American Golden Topaz: One of the Largest Faceted Gems in the World
A faceted topaz weighing 22,892.50 carats, making it the largest cut yellow topaz in the world, as well as one of the largest faceted gems in the world.
American Golden Topaz is a 172-faceted topaz weighing 22,892.5 carats (4.57850 kg; 10.0939 lb), making it the largest cut yellow topaz in the world, and one of the largest faceted gems of any type in the world.
It was originally purchased by Dr. Paul Borgatta, a dentist from New York City, for $20,000. Dr. Borgatta had the stone cut and polished by the Gemological Institute of America (GIA). The American Golden Topaz was sold to the Smithsonian Institution in 1975 for $40,000. It is currently on display in the Janet Annenberg Hooker Hall of Geology at the Smithsonian Institution in Washington, DC.
The American Golden Topaz is a popular tourist attraction at the Smithsonian Institution. It is often featured in exhibits on gemstones and geology. The stone has also been featured in several books and magazines. In 2010, the American Golden Topaz was featured in a segment on the television show "The Travel Channel."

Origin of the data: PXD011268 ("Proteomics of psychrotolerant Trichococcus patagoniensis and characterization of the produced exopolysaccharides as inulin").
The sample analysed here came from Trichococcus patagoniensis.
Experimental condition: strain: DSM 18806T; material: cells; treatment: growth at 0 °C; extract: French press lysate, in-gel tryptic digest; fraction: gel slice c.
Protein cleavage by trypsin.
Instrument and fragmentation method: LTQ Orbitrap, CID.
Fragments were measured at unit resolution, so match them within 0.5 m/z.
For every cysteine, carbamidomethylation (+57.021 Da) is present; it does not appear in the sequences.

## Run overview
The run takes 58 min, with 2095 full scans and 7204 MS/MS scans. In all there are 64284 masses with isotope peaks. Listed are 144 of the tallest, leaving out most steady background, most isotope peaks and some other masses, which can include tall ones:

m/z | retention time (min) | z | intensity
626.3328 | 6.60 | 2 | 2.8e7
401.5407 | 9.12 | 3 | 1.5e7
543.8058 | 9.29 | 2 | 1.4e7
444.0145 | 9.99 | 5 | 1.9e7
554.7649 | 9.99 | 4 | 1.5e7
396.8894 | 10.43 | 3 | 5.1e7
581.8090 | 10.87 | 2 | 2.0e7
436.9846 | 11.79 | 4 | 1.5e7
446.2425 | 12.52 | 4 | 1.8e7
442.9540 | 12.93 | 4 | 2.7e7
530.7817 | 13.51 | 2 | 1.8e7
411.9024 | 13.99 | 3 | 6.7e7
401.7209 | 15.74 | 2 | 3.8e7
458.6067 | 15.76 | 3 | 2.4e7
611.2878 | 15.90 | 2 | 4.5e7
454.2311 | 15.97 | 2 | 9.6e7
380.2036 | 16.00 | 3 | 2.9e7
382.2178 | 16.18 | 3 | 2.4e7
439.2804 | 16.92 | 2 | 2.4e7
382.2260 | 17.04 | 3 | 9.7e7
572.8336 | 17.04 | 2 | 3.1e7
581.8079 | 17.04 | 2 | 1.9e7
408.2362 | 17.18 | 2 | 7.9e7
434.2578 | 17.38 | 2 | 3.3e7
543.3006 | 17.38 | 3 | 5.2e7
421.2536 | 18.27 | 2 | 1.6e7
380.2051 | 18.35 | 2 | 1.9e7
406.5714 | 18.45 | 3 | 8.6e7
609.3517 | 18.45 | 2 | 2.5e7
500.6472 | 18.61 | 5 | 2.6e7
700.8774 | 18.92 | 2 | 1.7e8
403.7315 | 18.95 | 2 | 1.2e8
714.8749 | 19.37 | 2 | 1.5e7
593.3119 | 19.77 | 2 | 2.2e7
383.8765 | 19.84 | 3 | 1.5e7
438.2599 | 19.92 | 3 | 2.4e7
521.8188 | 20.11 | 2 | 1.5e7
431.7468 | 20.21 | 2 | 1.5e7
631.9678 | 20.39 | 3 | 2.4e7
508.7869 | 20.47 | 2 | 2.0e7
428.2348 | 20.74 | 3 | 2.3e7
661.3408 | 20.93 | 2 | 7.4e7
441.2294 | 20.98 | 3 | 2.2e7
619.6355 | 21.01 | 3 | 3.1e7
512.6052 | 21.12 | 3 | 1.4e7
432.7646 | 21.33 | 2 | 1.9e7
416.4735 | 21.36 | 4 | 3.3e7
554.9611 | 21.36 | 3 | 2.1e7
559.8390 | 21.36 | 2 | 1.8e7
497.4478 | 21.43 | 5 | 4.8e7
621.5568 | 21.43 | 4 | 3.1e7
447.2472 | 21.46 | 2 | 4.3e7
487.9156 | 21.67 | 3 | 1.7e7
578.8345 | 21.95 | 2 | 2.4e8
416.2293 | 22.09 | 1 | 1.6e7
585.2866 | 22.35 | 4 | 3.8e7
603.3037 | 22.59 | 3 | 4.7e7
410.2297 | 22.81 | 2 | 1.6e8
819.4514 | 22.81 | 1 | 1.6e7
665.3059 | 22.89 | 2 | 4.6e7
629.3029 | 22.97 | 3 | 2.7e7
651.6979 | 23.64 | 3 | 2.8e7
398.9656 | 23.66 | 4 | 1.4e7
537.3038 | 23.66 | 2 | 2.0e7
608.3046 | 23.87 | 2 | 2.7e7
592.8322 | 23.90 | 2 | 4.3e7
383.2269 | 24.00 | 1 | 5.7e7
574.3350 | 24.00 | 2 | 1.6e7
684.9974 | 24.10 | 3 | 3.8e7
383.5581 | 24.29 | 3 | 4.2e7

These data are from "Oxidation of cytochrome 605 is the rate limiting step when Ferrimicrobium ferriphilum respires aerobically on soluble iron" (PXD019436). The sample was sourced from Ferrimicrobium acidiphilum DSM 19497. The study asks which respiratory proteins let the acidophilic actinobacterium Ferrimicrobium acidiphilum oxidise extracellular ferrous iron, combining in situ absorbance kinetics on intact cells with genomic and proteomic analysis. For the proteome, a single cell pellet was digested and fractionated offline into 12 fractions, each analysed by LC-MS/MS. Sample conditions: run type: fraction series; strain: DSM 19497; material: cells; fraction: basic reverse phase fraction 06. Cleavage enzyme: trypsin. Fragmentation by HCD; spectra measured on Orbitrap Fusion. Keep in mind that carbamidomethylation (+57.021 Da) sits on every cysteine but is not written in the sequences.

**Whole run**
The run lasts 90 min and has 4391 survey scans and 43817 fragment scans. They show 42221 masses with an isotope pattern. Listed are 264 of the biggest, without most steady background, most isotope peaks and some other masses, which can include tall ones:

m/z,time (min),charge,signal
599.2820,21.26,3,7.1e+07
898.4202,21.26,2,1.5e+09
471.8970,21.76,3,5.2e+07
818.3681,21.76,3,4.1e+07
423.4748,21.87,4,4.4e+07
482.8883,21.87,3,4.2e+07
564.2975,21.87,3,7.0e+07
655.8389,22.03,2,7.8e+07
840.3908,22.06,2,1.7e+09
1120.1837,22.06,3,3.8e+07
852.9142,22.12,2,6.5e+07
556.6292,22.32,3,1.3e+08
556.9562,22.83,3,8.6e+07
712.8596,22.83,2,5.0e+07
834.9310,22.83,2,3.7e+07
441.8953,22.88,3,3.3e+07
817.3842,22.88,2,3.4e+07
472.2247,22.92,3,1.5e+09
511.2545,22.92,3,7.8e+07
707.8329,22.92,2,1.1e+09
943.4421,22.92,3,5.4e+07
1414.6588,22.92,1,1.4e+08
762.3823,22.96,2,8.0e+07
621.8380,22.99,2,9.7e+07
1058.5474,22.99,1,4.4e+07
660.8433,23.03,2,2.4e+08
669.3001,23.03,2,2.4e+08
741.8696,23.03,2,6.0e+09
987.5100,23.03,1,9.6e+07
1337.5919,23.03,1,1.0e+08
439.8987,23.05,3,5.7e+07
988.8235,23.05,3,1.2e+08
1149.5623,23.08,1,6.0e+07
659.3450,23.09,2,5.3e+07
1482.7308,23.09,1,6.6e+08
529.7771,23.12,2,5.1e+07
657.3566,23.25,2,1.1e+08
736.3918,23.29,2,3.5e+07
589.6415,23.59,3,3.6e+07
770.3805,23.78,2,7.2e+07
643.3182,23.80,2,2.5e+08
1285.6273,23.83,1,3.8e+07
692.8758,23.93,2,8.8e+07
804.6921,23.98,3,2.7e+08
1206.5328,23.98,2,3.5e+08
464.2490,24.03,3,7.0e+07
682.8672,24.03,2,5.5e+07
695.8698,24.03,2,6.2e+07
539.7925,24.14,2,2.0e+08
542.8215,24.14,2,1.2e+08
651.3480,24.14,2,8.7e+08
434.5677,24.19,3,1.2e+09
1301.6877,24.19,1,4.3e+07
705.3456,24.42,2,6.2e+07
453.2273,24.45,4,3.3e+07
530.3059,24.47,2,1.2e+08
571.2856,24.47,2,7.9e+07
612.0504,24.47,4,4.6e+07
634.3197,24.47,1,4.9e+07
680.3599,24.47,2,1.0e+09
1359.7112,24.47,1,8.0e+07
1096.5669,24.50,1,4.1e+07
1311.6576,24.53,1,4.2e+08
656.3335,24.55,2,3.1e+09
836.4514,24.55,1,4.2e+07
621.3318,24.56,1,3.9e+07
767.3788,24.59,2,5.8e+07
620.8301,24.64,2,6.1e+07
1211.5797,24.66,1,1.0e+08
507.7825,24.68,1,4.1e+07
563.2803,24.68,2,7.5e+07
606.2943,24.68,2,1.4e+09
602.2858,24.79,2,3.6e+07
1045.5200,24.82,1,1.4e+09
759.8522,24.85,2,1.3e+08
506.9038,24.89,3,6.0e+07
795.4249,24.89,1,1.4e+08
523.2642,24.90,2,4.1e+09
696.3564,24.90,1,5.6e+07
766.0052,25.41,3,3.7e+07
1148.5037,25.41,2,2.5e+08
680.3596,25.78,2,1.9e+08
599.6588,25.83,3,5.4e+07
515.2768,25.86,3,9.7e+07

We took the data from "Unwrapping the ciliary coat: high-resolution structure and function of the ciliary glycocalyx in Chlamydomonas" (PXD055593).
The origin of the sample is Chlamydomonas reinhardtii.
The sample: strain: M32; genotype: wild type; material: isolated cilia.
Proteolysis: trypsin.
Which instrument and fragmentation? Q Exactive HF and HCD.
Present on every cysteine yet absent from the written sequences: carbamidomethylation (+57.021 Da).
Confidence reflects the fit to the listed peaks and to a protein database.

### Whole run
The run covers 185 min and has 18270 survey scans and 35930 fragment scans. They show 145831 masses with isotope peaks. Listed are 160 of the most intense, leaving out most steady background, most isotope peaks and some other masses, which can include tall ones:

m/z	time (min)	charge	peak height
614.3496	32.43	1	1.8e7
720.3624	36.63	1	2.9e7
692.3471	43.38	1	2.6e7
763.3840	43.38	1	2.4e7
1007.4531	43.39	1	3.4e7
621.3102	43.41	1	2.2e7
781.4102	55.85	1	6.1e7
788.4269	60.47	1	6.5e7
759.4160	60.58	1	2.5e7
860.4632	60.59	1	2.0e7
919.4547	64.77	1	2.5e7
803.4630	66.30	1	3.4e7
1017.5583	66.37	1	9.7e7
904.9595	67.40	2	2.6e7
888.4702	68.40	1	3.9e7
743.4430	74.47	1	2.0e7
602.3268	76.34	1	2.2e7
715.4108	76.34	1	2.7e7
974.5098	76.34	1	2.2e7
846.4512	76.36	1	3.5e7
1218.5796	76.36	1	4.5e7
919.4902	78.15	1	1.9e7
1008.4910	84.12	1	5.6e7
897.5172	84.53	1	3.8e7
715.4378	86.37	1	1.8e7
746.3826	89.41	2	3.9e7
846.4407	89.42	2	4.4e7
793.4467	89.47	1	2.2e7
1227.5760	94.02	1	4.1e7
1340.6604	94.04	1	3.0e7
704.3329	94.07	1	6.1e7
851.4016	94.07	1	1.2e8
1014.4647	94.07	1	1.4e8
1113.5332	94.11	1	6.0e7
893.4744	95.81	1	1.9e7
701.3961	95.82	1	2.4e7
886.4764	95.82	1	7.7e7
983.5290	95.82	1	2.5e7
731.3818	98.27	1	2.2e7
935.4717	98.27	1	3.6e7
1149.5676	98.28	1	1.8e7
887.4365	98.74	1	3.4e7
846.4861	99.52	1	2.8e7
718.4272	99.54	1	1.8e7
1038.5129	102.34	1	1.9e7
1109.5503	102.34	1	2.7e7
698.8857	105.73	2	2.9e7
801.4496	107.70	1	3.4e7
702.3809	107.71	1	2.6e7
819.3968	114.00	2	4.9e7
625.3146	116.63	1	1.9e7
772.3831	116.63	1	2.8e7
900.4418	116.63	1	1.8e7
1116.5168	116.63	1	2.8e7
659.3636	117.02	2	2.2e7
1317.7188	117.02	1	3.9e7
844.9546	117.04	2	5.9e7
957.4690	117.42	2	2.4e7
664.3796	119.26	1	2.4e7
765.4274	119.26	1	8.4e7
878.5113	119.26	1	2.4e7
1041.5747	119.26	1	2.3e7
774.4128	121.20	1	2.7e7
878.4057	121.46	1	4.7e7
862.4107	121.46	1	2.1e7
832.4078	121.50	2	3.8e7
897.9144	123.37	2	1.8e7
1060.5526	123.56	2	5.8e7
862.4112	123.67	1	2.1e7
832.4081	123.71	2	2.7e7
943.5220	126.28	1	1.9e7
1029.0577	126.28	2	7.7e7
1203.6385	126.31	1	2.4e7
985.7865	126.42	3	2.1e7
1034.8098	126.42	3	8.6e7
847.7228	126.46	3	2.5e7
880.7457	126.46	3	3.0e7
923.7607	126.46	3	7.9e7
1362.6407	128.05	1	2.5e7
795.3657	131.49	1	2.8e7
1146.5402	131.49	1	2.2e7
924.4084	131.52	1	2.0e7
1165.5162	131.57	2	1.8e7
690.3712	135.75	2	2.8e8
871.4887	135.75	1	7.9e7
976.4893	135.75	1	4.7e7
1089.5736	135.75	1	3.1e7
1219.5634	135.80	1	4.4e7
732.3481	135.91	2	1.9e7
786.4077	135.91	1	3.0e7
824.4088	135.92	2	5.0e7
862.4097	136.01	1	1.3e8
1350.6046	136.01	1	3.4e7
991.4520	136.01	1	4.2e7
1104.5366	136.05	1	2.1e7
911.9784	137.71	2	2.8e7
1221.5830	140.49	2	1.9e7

|American Golden Topaz, 22,892.5 carats
The American Golden Topaz is a beautiful and unique gemstone. It is a testament to the skill and dedication of Dr. Borgatta that he was able to cut and polish such a large and impressive stone. The topaz is a valuable addition to the Smithsonian's collection, and it continues to delight and amaze visitors from all over the world. The Museum also holds two of the world’s largest uncut Topazes, the 32 kg Lindsay Topaz and the 50 kg Freeman Topaz
|Giant Topaz Crystal Giant Gem Topaz Crystal of 111 Lbs
Topaz is a silicate mineral of aluminium and fluorine with the chemical formula Al2SiO4(F, OH)2. It is a hard mineral, with a Mohs hardness of 8, and is the second hardest naturally occurring mineral after diamond. Topaz is also a very dense mineral, with a specific gravity of 3.5 to 3.6.
Topaz is a silicate mineral that is found in a variety of colors, including yellow, blue, pink, orange, and brown. The color of topaz is determined by the presence of impurities in the mineral. For example, blue topaz contains iron impurities, while pink topaz contains manganese impurities.
Topaz is commonly found in igneous rocks, such as granite and rhyolite. It is also found in hydrothermal veins, which are formed when hot water and dissolved minerals flow through cracks in rocks. Topaz can also be found in metamorphic rocks, which are formed when existing rocks are subjected to heat and pressure.